I adjust a lot of ribs in my practice. The symptoms that result from a misaligned rib can be shortness of breath, sharp muscle spasms, intense dull muscle aches, and overall misery. Many patients have described the feeling of having a heart attack when their rib(s) misalign. They realize better after I adjust their rib and they can breath a sigh of relief.
Each of us has 24 ribs—12 on each side of our rib cage. The first seven ribs are called true ribs, and they attach to the sternum in the front by cartilage called costal cartilage. Of the bottom five ribs, called false ribs, the first three have their costal cartilage connected to the cartilage above them. The last two ribs, the floating ribs, have their cartilage ending in the muscle in the abdominal wall. All 12 ribs on either side of the rib cage connect to the vertebrae in the back.
Between each rib are muscles called intercostal muscles and a networks of nerves called intercostal nerves. When a rib misaligns, not only does it misalign in the back where it connects to the vertebra—the entire rib misaligns and presses against the intercostal muscles, making them taut, and compressing one or more of the intercostal nerves in the process. The end result is a lot of PAIN.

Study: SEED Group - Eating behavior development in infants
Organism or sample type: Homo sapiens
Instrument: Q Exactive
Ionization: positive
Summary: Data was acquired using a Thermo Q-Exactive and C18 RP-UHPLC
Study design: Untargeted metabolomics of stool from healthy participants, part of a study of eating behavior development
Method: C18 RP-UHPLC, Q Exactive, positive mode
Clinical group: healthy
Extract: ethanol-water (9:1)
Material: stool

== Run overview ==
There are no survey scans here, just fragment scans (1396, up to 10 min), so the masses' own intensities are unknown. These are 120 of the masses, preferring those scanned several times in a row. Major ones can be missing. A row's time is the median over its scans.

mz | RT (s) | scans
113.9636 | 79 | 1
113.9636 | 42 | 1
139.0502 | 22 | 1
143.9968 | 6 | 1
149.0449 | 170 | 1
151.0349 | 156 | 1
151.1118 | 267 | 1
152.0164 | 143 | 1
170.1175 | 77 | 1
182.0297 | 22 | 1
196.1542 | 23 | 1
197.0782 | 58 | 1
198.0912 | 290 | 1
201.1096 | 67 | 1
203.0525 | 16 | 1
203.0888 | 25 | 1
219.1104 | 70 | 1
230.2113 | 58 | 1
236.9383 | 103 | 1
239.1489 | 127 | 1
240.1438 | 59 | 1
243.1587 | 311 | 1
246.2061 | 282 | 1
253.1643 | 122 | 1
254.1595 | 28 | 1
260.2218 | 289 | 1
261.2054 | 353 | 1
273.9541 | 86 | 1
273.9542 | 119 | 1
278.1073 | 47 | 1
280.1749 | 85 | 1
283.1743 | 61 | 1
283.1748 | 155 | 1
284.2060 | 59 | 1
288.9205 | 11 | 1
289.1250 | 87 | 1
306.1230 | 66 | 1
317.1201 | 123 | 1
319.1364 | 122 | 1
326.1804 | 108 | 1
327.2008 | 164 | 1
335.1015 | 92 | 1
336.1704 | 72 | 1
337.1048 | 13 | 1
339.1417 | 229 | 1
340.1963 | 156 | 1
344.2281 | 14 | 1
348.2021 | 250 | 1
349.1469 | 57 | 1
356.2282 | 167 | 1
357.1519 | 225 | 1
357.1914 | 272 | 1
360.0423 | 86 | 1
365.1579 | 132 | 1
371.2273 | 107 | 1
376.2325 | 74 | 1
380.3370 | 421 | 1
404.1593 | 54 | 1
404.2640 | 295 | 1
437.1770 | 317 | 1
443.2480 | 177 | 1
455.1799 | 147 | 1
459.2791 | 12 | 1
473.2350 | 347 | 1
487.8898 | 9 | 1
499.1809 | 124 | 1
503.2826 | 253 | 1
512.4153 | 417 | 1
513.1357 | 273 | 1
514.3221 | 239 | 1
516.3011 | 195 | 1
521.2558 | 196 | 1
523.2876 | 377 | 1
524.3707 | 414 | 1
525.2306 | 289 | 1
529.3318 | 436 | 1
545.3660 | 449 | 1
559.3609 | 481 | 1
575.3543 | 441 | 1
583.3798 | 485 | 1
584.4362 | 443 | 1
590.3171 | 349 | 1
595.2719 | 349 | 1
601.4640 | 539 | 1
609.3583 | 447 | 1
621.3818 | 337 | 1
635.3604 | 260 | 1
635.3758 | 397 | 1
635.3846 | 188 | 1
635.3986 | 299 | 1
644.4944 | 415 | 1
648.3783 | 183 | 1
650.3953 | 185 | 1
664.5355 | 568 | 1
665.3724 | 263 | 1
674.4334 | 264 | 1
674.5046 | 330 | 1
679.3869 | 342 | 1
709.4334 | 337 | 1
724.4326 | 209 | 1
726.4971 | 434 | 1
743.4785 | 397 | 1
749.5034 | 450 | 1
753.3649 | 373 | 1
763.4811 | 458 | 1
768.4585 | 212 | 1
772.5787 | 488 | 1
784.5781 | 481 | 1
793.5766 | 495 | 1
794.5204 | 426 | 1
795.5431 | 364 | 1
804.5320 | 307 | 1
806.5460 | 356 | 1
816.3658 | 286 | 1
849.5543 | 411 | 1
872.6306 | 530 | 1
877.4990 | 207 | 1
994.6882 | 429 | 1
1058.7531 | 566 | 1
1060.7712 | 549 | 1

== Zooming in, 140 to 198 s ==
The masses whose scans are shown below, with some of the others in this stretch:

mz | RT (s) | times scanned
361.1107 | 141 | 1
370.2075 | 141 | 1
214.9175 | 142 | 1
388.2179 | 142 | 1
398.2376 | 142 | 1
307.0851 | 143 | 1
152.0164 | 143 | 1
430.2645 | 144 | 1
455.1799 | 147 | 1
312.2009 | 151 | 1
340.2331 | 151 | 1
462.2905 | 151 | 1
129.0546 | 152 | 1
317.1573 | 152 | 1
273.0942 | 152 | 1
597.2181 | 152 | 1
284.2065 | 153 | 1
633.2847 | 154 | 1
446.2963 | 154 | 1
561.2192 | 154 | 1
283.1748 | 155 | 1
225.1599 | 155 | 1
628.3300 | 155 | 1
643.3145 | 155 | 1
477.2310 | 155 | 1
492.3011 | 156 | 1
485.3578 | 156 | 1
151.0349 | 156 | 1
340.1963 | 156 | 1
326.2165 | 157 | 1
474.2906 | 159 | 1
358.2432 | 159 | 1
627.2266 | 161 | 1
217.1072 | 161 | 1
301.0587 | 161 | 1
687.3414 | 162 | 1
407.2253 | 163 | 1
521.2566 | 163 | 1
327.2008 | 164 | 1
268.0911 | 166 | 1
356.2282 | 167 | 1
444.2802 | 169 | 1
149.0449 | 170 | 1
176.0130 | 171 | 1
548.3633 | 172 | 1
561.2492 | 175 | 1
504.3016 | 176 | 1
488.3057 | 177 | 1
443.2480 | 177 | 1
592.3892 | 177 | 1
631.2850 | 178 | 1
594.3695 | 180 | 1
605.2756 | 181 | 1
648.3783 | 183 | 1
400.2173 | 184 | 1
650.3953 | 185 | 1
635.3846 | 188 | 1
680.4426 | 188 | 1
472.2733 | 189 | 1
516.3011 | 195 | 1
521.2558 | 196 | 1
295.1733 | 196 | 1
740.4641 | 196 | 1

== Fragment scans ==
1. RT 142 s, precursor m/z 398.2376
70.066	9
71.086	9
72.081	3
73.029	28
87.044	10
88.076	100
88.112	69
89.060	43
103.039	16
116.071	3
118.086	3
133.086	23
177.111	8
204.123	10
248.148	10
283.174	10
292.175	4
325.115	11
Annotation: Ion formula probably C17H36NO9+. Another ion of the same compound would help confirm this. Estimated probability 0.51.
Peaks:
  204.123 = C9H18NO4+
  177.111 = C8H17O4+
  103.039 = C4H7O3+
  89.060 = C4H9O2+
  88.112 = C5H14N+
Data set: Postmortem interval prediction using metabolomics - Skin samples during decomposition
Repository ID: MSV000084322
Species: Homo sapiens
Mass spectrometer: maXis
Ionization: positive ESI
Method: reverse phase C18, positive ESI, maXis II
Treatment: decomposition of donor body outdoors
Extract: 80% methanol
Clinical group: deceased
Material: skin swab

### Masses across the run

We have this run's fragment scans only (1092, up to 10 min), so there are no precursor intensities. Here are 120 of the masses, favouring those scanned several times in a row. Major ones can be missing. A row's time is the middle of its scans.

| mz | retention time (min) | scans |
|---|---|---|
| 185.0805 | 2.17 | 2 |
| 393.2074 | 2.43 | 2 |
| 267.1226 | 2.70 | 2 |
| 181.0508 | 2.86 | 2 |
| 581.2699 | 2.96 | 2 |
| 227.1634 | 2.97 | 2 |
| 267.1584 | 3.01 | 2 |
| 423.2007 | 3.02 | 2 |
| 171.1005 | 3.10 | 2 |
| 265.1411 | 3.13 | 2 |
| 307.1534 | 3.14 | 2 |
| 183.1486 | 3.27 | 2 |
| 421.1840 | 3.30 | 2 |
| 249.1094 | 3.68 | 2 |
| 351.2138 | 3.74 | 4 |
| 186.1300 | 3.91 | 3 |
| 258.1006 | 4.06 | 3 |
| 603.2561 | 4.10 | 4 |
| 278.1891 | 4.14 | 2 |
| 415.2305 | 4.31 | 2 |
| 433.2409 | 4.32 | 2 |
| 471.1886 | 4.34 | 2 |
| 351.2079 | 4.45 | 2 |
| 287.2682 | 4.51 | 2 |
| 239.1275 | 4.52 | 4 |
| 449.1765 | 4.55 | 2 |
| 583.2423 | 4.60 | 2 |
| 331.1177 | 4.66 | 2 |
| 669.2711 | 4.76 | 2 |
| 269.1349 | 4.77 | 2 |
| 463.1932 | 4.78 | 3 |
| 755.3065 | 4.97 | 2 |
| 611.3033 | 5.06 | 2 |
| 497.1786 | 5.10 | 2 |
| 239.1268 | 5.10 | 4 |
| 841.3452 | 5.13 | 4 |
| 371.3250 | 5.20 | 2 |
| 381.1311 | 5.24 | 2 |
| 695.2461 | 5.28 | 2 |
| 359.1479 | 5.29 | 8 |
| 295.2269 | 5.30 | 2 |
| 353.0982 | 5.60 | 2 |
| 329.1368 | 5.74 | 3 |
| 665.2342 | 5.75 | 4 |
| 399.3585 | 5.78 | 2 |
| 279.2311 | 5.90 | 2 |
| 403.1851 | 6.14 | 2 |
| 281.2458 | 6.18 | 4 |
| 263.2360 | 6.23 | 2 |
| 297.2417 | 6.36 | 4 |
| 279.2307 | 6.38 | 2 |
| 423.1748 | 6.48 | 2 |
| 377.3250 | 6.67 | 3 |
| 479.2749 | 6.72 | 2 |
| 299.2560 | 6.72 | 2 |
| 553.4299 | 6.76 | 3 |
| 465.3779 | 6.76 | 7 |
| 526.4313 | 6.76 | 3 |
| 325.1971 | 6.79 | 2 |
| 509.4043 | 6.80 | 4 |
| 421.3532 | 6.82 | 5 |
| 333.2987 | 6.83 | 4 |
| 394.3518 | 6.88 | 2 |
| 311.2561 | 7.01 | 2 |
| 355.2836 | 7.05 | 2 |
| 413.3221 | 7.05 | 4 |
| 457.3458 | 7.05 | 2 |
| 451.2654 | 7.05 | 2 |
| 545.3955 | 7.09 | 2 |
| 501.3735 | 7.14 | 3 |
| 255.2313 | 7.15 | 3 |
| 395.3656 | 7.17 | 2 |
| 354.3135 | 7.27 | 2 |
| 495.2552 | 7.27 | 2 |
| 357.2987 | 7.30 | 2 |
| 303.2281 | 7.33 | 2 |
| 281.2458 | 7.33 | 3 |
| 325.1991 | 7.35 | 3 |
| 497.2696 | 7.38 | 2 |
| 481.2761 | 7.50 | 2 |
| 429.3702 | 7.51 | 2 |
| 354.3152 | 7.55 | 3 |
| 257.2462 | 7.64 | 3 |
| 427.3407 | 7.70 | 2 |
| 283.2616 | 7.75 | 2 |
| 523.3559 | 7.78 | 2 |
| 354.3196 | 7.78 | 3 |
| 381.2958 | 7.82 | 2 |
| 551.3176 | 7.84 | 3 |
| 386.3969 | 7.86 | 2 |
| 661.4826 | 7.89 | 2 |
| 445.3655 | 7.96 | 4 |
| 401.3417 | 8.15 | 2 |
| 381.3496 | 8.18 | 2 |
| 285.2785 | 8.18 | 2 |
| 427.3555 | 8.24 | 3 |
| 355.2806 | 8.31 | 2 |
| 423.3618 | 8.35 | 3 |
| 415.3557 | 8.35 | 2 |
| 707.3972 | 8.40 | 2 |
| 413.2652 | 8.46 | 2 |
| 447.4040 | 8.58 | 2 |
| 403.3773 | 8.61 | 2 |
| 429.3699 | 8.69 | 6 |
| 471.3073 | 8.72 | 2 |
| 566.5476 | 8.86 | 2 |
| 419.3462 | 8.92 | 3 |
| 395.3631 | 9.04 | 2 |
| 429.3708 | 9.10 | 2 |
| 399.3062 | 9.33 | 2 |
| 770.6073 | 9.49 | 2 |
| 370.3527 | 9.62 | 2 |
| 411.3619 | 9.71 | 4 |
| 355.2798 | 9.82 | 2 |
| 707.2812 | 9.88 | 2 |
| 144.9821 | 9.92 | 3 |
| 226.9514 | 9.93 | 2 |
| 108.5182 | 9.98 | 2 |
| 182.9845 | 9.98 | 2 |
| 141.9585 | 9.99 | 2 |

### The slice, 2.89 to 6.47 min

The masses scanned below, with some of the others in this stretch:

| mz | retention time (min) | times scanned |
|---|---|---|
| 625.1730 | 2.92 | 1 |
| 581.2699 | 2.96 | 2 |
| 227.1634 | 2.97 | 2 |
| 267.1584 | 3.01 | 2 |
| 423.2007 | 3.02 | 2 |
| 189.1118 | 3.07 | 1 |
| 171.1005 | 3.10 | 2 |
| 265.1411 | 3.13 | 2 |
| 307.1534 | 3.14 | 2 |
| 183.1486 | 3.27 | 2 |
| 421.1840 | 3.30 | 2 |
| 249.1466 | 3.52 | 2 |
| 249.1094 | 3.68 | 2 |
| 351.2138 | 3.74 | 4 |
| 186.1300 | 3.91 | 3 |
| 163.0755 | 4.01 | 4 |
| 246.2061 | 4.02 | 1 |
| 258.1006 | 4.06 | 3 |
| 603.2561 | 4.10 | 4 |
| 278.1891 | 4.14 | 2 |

When I was chiropractic school, I was doing a set of dips at the end of a workout and the entire left side of my chest spasmed and sharp lightning engulfed the whole left side of my torso. I truly panicked and thought I was having a heart attack. Later, when a more knowledgeable friend from class came over to adjust me, she pointed out that I had a bunch of ribs misalign. She adjusted me, and that sharp, breath-stealing pain was gone. I was sore for a few days from the spasmed muscles, but it sure beat the pain of suddenly misaligned ribs.
If you’re having pain like this, don’t suffer. If you live in Maricopa, I can definitely help you.